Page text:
This united bargaining approach is seldom adopted. In fact, labor’s decline has been accompanied recently by more bitter divisions than solidarity. Andy Stern, the leader of the 2.2 million-member Service Employees International Union (SEIU), for example, has embarked on a strategy of raiding members of other unions rather than staying focused on the 100 million-plus unorganized.
Leaving aside these tragic examples of crumbling union principles, contract negotiations should establish common expiration dates throughout their particular economic sector. Different union bargaining objectives could be resolved through genuine labor coordination as past history demonstrates.
Organize to Negotiate
Congress is not likely to pass legislation reducing employer harassment and threats aimed at union organizers. Staggering numbers of workers are terminated each day for attempting to legally organize a union. Many "estimates suggest that almost one-in-five organizers or activists can expect to be fired as a result of their activities in a union election campaign" (Center for Economic & Policy Research, January 2007). Failure to pass urgently needed democratic reforms such as the Employee Free Choice Act (EFCA) is another reason labor must be more aggressive at the bargaining table.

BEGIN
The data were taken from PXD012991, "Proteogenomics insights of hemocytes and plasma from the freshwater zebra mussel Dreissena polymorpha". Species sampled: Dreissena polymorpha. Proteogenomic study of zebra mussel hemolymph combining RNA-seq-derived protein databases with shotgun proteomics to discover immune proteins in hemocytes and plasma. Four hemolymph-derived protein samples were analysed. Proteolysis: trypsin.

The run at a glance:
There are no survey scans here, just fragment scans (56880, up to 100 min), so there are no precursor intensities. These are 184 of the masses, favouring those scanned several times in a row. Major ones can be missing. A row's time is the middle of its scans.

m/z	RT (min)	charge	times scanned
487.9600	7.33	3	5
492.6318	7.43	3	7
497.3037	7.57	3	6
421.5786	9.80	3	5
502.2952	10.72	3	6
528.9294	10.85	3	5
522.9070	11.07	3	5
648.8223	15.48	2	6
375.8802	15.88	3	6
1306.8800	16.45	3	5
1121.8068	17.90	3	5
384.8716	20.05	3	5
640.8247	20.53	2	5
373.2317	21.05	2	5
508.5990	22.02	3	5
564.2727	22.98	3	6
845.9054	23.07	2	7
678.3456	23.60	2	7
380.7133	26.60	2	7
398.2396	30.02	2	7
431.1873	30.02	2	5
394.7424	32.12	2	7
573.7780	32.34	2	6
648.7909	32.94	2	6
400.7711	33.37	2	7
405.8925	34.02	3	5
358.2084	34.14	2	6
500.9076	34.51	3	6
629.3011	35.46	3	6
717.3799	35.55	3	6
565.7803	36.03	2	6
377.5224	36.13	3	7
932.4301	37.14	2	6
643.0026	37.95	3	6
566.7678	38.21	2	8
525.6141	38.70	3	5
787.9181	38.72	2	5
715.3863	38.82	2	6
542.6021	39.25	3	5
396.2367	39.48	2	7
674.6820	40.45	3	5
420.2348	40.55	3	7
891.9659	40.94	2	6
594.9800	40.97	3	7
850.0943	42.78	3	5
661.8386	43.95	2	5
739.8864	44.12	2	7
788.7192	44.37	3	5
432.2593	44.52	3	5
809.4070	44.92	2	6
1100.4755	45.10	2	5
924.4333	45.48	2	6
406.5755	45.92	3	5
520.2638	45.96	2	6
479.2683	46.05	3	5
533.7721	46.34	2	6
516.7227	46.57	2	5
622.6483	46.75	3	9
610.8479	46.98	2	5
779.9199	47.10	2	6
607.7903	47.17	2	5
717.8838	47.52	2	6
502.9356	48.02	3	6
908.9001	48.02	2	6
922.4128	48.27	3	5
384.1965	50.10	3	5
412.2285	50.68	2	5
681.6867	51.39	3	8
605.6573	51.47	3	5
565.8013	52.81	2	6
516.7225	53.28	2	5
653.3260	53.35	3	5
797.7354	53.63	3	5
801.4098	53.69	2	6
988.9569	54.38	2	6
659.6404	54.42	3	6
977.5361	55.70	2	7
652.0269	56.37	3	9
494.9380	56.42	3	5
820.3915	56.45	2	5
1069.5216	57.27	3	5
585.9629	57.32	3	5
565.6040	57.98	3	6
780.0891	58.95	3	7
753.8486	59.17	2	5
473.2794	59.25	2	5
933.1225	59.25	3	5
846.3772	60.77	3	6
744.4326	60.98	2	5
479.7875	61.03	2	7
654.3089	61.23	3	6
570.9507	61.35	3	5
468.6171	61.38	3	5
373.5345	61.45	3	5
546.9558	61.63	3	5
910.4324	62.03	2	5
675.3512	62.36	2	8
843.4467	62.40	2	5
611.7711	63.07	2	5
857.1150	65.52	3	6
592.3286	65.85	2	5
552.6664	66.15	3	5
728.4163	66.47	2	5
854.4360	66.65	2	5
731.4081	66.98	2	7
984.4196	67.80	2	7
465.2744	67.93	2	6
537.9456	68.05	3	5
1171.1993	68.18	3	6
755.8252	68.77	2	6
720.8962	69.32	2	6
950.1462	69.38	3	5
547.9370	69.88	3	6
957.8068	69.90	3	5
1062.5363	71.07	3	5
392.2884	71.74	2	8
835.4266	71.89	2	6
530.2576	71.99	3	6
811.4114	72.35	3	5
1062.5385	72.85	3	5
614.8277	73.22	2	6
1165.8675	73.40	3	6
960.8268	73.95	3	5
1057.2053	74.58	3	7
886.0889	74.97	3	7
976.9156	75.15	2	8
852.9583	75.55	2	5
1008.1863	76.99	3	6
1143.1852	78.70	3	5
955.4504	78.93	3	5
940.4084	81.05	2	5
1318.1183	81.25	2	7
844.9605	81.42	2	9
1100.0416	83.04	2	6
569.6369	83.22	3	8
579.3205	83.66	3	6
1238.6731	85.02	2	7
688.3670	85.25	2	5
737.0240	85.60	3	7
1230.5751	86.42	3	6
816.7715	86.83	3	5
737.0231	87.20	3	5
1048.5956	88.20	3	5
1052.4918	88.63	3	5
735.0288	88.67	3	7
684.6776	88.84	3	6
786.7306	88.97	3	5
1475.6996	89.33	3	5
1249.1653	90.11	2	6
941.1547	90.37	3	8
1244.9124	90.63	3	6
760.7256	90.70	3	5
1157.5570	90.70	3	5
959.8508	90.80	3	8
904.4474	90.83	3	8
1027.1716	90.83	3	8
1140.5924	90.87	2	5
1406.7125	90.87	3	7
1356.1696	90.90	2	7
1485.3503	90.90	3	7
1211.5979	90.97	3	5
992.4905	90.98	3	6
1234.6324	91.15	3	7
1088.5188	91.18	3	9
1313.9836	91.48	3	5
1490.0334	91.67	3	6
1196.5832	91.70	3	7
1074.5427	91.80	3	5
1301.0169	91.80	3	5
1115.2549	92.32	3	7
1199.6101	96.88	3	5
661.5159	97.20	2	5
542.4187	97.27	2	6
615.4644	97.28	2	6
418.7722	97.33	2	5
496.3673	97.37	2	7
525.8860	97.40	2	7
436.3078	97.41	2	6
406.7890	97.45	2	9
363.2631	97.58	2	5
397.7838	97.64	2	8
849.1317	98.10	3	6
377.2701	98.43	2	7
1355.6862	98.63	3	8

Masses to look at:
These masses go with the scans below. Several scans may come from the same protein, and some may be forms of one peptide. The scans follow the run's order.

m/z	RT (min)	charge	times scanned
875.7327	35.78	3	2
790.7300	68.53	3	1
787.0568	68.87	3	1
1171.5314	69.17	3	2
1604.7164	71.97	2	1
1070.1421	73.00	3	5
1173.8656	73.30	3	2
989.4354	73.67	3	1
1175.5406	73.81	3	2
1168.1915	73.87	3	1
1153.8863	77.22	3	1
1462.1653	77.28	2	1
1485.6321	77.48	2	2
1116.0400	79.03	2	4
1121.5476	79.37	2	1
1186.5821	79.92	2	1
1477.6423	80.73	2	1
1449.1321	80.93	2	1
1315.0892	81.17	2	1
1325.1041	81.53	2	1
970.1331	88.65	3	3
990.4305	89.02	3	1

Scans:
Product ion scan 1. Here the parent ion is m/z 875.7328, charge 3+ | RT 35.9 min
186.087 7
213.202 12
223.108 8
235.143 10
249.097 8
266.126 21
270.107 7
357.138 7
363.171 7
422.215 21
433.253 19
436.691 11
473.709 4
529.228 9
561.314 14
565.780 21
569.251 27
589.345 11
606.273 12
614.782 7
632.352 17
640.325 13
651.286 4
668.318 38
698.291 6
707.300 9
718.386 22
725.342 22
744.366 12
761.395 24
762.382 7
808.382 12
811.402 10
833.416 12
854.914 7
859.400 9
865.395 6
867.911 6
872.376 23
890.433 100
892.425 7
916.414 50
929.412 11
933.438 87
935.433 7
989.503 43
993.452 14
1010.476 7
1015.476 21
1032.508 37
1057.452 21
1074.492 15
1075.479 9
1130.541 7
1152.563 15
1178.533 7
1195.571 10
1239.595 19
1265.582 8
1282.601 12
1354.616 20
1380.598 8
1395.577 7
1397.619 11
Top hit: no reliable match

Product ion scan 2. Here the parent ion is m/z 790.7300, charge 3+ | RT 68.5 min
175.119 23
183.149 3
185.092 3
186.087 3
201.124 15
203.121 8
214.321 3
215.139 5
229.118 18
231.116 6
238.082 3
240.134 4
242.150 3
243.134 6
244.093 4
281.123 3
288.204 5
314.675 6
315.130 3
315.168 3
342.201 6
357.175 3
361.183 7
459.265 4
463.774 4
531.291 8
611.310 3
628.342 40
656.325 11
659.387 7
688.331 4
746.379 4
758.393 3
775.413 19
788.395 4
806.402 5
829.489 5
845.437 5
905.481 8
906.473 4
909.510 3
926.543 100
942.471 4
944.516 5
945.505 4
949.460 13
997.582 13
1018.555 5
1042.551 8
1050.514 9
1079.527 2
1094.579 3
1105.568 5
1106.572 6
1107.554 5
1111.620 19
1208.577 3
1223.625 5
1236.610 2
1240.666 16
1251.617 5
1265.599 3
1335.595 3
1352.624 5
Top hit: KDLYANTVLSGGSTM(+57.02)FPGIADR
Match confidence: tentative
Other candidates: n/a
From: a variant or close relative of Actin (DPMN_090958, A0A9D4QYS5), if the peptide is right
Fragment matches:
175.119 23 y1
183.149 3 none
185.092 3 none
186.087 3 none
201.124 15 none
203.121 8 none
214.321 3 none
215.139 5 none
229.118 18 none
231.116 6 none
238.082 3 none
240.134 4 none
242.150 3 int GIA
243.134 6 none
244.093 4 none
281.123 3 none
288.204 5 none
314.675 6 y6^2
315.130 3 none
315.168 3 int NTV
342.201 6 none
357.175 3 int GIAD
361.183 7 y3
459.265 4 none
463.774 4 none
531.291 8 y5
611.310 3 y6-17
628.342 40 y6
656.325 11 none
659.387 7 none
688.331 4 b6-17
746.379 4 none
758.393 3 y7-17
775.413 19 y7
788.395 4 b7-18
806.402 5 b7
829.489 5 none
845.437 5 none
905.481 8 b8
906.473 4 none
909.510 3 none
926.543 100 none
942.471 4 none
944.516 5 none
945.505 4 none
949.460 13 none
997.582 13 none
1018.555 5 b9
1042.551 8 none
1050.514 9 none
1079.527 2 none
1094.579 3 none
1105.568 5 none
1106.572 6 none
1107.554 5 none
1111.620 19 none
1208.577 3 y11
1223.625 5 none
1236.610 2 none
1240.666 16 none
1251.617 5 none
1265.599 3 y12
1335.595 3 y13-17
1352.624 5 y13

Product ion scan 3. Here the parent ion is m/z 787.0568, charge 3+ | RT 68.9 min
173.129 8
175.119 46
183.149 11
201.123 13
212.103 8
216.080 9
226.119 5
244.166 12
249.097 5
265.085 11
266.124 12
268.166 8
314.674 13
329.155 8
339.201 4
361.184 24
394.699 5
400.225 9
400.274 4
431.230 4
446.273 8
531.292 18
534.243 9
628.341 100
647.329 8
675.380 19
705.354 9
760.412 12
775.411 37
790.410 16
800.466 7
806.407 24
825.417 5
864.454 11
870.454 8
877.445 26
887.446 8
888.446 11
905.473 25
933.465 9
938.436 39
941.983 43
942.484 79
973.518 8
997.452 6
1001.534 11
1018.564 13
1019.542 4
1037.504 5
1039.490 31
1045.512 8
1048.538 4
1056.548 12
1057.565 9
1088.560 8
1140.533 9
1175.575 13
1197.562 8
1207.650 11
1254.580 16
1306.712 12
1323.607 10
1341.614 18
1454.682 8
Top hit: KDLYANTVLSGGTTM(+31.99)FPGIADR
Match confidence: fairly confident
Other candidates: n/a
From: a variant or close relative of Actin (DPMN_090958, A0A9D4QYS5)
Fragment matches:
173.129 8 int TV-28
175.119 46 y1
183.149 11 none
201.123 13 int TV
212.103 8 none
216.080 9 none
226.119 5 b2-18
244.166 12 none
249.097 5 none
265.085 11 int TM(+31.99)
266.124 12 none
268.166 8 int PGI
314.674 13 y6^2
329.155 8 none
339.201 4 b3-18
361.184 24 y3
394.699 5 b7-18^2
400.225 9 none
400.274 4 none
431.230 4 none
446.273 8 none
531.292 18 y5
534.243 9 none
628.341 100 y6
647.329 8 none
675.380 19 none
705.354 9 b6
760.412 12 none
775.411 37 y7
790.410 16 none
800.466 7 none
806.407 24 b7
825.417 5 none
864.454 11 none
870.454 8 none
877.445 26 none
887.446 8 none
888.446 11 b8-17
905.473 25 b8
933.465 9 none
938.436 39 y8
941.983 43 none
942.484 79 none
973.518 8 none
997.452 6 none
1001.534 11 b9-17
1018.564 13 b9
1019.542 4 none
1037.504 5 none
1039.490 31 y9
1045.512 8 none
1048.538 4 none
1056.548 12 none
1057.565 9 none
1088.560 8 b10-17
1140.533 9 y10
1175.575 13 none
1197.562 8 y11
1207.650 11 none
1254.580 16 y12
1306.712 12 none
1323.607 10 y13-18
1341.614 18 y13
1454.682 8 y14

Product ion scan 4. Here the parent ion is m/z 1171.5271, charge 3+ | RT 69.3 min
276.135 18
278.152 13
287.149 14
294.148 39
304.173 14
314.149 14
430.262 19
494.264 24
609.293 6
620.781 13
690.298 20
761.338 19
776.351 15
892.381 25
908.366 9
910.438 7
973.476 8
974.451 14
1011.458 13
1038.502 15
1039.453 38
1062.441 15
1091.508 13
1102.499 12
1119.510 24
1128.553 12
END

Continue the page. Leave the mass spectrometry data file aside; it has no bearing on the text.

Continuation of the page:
There are currently several international unions who have successfully negotiated majority sign up at a number of locations, but they are too few. This is a job security issue. Union workers have seen their wages, benefits, pensions, and working conditions steadily deteriorate because of competition from non-union sectors of the economy.
Unions must win at the bargaining table what has been negotiated away by their "friends" in Congress. Contract negotiations should require employer neutrality and majority sign up procedures at all new expansion plants and with all contracted vendors. This would give union organizers a fighting chance to expand the union power base. Had the United Auto Workers union (UAW) employed such a bargaining strategy several years ago, they could have prevented expansion of non-union auto plants throughout the south and among the essential auto-parts production sector.
Of course, all these steps are predicated on a militant and mobilized membership ready to strike. It can only be accomplished through a sustained, long-term campaign to inform and interact with members. It will certainly be difficult to reverse decades of disinterest, apathy, and unresponsiveness among millions of union members. Some would consider it a long shot, but it really is our best bet to improve the lives of working families in this country. Even more emphatically, I would argue, it’s our only real chance.
Carl Finamore is former president (retired) of Air Transport Employees, Local Lodge 1781, IAMAW.